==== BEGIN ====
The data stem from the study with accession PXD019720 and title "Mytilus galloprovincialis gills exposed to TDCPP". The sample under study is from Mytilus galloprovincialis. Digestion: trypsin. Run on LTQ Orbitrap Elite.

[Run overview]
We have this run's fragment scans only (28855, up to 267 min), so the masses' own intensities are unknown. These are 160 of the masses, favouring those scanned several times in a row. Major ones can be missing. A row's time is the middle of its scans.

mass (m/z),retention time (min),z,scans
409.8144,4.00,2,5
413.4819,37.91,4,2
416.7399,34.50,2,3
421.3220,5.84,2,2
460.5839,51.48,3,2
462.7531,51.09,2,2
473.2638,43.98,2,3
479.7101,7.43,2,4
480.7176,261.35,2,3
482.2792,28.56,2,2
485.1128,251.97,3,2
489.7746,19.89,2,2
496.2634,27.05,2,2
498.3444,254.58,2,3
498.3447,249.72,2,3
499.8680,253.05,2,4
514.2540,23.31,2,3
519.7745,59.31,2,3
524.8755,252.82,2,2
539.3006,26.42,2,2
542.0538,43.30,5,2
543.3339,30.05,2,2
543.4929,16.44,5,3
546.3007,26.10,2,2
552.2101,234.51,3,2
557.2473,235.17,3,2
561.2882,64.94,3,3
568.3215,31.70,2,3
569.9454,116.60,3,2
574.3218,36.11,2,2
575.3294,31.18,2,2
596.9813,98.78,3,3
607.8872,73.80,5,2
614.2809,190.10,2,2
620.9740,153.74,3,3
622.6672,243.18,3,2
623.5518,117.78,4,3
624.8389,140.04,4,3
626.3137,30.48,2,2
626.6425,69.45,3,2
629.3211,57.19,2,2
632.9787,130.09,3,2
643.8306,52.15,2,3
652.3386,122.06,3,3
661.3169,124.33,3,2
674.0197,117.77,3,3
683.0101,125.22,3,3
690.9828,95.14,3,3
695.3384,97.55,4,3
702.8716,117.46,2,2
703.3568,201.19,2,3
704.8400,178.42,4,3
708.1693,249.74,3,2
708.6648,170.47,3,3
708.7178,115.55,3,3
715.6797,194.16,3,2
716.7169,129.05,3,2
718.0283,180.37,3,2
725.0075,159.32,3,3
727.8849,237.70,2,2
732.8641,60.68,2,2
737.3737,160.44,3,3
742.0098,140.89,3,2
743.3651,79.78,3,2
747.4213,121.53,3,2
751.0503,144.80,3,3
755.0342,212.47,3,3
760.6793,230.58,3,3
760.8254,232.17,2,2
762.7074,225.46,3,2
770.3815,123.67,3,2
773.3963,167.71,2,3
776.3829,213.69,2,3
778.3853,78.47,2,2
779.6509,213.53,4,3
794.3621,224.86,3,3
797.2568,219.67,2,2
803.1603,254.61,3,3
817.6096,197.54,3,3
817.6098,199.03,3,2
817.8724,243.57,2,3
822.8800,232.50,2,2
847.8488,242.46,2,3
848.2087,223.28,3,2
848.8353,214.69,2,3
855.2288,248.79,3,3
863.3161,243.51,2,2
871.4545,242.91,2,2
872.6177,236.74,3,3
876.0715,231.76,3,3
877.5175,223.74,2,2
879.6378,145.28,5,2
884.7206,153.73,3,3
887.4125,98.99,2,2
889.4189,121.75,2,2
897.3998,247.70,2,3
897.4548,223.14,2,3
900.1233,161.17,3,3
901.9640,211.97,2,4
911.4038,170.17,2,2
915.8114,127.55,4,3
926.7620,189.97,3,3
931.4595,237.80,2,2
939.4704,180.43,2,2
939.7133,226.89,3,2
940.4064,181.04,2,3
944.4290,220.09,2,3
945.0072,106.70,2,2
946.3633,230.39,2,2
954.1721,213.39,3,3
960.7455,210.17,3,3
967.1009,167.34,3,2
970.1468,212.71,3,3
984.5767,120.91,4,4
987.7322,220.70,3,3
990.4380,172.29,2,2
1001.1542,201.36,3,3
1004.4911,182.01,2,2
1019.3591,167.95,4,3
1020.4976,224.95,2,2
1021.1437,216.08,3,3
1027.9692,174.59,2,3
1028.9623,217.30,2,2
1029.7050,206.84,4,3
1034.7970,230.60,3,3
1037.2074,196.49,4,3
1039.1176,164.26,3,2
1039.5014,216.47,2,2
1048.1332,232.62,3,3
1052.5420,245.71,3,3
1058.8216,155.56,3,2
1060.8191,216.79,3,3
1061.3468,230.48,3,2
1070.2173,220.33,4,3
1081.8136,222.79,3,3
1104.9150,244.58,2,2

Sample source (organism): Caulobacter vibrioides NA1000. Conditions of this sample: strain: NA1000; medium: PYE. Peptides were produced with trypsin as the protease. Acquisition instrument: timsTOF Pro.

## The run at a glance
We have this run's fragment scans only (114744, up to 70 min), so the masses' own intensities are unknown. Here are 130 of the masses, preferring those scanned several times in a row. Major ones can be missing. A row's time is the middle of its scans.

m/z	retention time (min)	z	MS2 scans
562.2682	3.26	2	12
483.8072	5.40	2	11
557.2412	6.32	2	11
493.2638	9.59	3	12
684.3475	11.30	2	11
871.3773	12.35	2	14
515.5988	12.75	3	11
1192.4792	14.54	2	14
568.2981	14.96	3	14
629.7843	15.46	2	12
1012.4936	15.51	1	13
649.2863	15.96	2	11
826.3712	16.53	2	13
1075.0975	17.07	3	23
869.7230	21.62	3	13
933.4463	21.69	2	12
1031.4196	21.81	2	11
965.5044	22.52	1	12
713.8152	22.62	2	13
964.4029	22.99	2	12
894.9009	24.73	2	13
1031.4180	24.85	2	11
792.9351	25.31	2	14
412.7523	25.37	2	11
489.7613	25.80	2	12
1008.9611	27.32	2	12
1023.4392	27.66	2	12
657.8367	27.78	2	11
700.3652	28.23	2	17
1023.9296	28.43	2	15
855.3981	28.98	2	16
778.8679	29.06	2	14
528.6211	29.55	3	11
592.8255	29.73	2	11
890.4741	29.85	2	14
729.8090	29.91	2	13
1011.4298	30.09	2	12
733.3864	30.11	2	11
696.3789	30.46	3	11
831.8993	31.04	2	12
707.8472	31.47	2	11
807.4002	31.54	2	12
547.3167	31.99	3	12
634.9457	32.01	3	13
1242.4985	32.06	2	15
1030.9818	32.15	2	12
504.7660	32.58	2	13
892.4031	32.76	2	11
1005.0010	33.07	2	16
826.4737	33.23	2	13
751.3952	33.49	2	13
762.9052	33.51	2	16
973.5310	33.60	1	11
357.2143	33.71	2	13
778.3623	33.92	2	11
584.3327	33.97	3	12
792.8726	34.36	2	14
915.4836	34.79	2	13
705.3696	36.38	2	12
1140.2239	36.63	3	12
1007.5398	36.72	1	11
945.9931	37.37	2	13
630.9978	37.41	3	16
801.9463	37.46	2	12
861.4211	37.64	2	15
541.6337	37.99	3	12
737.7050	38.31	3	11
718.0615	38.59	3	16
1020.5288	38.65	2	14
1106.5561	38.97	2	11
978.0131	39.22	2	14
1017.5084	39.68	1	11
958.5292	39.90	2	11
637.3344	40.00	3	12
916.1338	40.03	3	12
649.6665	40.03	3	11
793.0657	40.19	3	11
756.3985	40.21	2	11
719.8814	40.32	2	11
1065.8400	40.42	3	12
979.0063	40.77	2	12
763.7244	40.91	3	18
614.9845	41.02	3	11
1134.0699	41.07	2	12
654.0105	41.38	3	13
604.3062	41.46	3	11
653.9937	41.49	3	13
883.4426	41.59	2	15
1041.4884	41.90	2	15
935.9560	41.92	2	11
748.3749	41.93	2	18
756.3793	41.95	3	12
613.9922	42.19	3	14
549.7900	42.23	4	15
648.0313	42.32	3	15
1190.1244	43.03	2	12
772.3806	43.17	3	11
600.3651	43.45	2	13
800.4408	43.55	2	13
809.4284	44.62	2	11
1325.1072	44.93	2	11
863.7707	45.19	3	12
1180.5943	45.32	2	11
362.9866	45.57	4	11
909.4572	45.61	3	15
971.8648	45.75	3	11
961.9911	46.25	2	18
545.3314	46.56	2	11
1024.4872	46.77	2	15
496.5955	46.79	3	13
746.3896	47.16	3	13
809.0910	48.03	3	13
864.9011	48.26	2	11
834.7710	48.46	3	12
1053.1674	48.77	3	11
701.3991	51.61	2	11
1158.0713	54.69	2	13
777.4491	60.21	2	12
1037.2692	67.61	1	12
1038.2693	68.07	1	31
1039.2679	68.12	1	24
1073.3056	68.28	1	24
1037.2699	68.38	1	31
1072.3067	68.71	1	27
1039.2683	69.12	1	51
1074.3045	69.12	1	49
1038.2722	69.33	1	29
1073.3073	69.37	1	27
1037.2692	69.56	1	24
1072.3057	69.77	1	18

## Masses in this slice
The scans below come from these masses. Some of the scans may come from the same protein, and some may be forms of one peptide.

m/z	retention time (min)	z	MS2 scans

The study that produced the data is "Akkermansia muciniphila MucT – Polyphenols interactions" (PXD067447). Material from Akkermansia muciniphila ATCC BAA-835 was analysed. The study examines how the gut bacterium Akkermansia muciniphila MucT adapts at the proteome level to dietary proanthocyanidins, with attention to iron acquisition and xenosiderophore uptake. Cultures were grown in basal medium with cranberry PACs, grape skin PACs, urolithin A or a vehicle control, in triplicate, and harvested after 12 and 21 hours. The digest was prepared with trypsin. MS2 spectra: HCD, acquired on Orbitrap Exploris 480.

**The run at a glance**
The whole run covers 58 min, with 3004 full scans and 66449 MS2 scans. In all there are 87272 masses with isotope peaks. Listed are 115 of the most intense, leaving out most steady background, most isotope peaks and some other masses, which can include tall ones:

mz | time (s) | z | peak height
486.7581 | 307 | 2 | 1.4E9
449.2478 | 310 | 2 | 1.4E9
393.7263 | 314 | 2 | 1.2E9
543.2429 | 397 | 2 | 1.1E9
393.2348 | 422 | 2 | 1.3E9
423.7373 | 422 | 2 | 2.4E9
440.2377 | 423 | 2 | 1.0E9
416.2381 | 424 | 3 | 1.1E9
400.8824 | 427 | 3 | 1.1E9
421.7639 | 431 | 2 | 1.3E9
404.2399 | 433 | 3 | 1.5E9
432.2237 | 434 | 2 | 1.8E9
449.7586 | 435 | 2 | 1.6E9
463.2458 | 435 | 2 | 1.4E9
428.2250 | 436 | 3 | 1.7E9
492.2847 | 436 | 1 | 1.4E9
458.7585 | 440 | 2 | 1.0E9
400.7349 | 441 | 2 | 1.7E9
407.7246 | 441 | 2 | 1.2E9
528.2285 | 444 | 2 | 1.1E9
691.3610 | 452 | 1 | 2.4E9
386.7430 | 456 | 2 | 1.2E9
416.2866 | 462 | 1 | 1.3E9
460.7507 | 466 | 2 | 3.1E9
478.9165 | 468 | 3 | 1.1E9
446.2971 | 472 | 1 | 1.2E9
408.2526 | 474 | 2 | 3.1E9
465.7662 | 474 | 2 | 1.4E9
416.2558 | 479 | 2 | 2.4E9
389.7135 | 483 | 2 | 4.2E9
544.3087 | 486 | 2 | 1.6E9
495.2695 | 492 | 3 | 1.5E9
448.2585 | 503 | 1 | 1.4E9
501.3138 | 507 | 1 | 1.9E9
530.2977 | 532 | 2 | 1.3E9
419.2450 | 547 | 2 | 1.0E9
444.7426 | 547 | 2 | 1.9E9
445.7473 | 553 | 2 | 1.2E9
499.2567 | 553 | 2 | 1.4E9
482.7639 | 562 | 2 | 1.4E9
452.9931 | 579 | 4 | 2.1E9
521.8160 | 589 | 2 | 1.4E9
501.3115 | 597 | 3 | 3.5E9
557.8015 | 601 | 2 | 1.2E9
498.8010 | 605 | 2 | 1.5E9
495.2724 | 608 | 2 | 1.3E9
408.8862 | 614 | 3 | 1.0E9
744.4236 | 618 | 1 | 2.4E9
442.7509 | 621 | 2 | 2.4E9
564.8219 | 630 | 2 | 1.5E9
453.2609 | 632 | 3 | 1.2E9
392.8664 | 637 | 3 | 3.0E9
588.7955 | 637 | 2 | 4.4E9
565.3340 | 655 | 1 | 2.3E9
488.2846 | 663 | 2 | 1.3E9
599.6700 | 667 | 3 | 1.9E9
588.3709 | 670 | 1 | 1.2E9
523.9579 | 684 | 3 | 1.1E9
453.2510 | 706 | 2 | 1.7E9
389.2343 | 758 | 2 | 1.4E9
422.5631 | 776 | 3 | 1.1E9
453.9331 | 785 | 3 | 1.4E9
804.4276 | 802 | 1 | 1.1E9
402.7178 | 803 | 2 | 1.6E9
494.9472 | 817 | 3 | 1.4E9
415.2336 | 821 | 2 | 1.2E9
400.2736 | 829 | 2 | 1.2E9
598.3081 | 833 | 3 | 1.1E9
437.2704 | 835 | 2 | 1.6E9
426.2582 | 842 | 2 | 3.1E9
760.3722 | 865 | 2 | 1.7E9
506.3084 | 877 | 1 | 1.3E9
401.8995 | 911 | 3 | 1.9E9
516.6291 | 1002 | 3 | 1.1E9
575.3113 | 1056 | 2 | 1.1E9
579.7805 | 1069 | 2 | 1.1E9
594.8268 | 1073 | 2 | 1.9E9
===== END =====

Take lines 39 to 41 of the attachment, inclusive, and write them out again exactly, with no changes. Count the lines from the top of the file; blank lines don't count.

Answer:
620.9740,153.74,3,3
622.6672,243.18,3,2
623.5518,117.78,4,3